This unexpected and extraordinary incident put an end to the ball, and the whole of the guests, after taking a respectful and grateful leave of the host, departed—not in “most admired” disorder, but full of wonder. By most persons the squire’s “fantastical vagaries,” as they were termed, were traced to the vast quantity of wine he had drunk, but a few others shook their heads, and said he was evidently bewitched, and that Mother Chattox and Nance Redferne were at the bottom of it. As to the portrait of Isole de Heton, it was found under the table, and it was said that Nicholas himself had pulled it down; but this he obstinately denied, when afterwards taken to task for his indecorous behaviour; and to his dying day he asserted, and believed, that he had danced the brawl with Isole de Heton. “And never,” he would say, “had mortal man such a partner.”
From that night the two portraits in the banqueting-hall were regarded with great awe by the inmates of the Abbey.
CHAPTER X.—THE NOCTURNAL MEETING.
On gaining the head of the staircase leading to the corridor, Mistress Nutter, whose movements had hitherto been extremely rapid, paused with her daughter to listen to the sounds arising from below. Suddenly was heard a loud cry, and the music, which had waxed fast and furious in order to keep pace with the frenzied boundings of the squire, ceased at once, showing some interruption had occurred, while from the confused noise that ensued, it was evident the sudden stoppage had been the result of accident. With blanched cheek Alizon listened, scarcely daring to look at her mother, whose expression of countenance, revealed by the lamp she held in her hand, almost frightened her; and it was a great relief to hear the voices and laughter of the serving-men as they came forth with Nicholas, and bore him towards another part of the mansion; and though much shocked, she was glad when one of them, who appeared to be Nicholas’s own servant, assured the others “that it was only a drunken fit and that the squire would wake up next morning as if nothing had happened.”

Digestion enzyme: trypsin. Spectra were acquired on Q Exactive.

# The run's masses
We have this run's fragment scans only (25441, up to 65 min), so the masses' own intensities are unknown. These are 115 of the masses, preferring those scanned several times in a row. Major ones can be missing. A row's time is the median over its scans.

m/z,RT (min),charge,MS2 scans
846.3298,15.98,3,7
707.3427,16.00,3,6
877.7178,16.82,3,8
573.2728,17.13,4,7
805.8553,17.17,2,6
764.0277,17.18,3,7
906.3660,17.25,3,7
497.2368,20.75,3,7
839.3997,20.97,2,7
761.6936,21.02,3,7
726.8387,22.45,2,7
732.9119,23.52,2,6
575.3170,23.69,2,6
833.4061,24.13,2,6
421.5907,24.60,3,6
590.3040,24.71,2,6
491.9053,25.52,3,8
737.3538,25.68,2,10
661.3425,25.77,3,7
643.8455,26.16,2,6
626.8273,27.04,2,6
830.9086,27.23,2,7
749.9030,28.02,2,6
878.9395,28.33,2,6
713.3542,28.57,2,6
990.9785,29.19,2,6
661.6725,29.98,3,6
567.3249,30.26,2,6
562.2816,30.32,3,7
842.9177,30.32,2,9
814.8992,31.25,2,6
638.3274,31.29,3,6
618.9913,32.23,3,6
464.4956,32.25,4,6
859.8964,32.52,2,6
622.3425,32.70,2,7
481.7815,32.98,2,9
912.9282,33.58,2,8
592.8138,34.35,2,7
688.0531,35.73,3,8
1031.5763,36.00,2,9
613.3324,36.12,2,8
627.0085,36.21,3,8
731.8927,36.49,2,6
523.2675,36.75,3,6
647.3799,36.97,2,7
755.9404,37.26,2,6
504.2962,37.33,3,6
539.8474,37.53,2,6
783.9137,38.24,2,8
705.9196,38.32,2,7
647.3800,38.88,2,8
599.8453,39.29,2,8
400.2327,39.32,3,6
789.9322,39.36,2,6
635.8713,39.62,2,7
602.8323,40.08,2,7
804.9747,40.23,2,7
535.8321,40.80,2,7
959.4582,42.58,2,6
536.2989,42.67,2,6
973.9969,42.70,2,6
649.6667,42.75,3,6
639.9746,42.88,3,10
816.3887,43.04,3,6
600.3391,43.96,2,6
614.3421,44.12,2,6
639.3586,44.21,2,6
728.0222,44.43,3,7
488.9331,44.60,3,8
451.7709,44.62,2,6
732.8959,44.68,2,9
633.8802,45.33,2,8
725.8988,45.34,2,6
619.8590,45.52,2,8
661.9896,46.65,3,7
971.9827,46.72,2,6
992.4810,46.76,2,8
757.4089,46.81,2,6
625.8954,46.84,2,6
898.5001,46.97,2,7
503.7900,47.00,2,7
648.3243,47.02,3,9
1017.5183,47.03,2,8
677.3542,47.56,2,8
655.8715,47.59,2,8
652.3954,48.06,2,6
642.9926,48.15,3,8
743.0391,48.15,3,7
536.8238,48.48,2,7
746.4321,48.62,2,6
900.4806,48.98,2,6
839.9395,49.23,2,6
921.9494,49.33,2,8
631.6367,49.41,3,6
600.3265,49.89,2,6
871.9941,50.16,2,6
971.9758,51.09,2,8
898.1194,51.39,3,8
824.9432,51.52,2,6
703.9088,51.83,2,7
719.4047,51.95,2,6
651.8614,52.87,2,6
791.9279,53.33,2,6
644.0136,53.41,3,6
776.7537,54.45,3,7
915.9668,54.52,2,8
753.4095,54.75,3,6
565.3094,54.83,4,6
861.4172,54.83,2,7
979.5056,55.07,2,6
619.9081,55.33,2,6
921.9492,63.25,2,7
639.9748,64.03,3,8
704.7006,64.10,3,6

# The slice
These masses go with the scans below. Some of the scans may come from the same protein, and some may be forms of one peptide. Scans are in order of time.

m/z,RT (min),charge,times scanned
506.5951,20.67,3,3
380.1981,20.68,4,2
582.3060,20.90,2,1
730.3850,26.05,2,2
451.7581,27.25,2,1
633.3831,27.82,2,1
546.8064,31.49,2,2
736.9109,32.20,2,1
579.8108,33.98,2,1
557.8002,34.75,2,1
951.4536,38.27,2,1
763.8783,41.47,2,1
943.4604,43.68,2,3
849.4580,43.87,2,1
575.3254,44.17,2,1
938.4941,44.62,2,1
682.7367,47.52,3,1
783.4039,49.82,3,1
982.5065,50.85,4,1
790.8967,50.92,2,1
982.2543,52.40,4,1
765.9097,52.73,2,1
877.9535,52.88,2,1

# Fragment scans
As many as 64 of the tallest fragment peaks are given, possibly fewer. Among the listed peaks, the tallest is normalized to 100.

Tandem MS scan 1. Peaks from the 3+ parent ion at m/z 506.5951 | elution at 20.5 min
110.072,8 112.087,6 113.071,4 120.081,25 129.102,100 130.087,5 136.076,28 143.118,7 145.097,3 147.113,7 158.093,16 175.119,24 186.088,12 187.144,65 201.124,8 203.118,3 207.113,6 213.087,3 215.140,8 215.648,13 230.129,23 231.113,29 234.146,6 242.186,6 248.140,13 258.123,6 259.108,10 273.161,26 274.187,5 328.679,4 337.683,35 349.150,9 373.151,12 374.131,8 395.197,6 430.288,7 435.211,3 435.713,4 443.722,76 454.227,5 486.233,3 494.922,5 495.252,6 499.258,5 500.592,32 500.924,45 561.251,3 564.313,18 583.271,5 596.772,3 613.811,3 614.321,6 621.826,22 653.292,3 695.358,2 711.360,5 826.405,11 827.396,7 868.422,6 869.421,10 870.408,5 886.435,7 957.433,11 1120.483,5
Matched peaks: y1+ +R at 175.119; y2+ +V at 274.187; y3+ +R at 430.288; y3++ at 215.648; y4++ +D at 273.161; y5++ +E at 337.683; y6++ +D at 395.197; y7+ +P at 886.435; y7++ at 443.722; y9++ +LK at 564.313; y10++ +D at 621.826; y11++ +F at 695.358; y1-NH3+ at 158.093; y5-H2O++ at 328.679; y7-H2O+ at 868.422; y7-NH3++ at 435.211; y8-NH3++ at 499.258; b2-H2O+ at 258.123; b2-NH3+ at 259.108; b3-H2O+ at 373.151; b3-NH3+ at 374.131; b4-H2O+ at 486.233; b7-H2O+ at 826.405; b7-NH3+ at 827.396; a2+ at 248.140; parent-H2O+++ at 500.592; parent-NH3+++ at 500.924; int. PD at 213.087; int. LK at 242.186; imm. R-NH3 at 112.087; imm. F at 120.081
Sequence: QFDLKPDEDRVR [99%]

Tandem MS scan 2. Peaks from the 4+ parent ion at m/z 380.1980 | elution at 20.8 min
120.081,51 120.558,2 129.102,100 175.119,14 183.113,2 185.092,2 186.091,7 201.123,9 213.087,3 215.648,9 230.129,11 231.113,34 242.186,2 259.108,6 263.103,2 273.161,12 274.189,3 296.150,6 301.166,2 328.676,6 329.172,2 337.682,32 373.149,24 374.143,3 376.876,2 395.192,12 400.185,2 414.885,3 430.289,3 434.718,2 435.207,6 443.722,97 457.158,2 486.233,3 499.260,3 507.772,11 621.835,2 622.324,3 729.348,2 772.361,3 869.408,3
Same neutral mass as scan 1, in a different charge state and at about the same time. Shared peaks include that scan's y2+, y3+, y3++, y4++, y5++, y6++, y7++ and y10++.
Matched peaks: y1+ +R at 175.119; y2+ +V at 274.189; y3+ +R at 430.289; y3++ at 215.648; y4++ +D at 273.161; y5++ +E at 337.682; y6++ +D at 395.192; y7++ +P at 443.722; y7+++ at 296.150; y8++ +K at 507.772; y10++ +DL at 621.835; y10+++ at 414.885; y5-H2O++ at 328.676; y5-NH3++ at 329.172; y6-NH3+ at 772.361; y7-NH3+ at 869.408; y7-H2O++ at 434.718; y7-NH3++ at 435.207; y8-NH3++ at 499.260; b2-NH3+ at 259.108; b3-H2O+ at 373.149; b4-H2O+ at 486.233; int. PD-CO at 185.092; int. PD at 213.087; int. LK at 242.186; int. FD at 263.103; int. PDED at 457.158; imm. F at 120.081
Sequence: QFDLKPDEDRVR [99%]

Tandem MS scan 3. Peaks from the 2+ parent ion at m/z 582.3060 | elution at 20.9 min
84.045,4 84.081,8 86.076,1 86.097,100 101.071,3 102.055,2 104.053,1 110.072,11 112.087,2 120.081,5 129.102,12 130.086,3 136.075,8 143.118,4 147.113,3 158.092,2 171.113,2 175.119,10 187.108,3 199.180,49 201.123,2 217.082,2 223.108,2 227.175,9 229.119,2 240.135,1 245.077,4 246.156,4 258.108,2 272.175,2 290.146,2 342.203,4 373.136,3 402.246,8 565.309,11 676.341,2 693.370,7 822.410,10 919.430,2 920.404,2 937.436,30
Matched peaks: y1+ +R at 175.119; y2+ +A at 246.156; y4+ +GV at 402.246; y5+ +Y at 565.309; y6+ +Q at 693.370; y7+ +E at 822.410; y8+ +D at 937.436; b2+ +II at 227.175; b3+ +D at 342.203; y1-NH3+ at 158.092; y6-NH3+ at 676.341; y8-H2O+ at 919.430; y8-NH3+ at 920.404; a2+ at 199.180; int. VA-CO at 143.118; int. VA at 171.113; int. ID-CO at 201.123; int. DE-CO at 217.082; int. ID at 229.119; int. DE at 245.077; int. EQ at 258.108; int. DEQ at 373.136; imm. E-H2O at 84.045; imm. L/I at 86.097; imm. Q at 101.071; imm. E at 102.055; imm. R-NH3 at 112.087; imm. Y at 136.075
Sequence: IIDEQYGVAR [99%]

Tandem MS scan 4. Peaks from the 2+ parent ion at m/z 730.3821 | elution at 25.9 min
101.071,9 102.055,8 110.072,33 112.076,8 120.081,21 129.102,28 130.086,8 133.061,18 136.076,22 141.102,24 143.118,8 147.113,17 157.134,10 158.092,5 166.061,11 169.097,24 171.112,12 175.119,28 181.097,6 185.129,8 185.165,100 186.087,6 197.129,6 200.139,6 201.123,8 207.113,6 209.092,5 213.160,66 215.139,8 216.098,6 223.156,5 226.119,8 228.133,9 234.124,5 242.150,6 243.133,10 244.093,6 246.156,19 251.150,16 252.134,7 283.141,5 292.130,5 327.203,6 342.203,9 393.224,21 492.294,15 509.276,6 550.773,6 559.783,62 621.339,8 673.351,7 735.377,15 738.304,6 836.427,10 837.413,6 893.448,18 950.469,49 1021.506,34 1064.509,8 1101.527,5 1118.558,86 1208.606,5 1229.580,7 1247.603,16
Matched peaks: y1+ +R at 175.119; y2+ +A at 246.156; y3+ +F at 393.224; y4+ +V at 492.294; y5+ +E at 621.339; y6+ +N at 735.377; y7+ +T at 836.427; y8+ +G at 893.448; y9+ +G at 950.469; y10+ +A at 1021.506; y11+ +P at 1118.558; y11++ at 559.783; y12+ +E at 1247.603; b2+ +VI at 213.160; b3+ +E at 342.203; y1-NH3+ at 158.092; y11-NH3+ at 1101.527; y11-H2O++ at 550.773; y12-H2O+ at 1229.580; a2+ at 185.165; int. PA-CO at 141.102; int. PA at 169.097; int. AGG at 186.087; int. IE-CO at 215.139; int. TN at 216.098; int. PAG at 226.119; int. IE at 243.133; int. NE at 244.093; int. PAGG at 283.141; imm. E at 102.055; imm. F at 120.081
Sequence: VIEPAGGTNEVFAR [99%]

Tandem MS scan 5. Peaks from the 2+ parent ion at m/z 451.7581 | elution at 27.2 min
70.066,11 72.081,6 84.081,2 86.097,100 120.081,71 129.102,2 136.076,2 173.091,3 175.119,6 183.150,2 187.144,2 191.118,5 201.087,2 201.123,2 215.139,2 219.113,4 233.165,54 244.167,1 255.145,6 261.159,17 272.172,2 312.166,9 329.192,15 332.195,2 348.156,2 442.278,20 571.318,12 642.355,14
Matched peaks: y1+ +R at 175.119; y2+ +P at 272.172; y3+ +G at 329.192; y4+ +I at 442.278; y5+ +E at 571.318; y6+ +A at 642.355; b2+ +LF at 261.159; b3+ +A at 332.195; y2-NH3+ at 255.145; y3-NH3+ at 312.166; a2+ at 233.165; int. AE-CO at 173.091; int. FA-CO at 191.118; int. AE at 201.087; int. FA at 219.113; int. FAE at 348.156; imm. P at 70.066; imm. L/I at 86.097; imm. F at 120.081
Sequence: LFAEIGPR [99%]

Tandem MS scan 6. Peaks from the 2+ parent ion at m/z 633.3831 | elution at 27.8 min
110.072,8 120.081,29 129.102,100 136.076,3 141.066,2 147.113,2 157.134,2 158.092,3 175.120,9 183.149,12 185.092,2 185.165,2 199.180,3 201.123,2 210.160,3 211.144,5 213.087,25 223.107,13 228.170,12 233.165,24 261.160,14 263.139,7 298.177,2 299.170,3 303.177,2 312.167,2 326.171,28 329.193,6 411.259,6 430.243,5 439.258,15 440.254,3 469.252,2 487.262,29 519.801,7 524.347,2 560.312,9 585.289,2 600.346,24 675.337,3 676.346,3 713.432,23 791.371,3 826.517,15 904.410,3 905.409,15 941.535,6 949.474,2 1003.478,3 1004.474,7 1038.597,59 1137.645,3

Apparently satisfied with this explanation, Mistress Nutter moved on; but a new feeling of uneasiness came over Alizon as she followed her down the long dusky corridor, in the direction of the mysterious chamber, where they were to pass the night. The fitful flame of the lamp fell upon many a grim painting depicting the sufferings of the early martyrs; and these ghastly representations did not serve to re-assure her. The grotesque carvings on the panels and ribs of the vaulted roof, likewise impressed her with vague terror, and there was one large piece of sculpture—Saint Theodora subjected to diabolical temptation, as described in the Golden Legend—that absolutely scared her. Their footsteps echoed hollowly overhead, and more than once, deceived by the sound, Alizon turned to see if any one was behind them. At the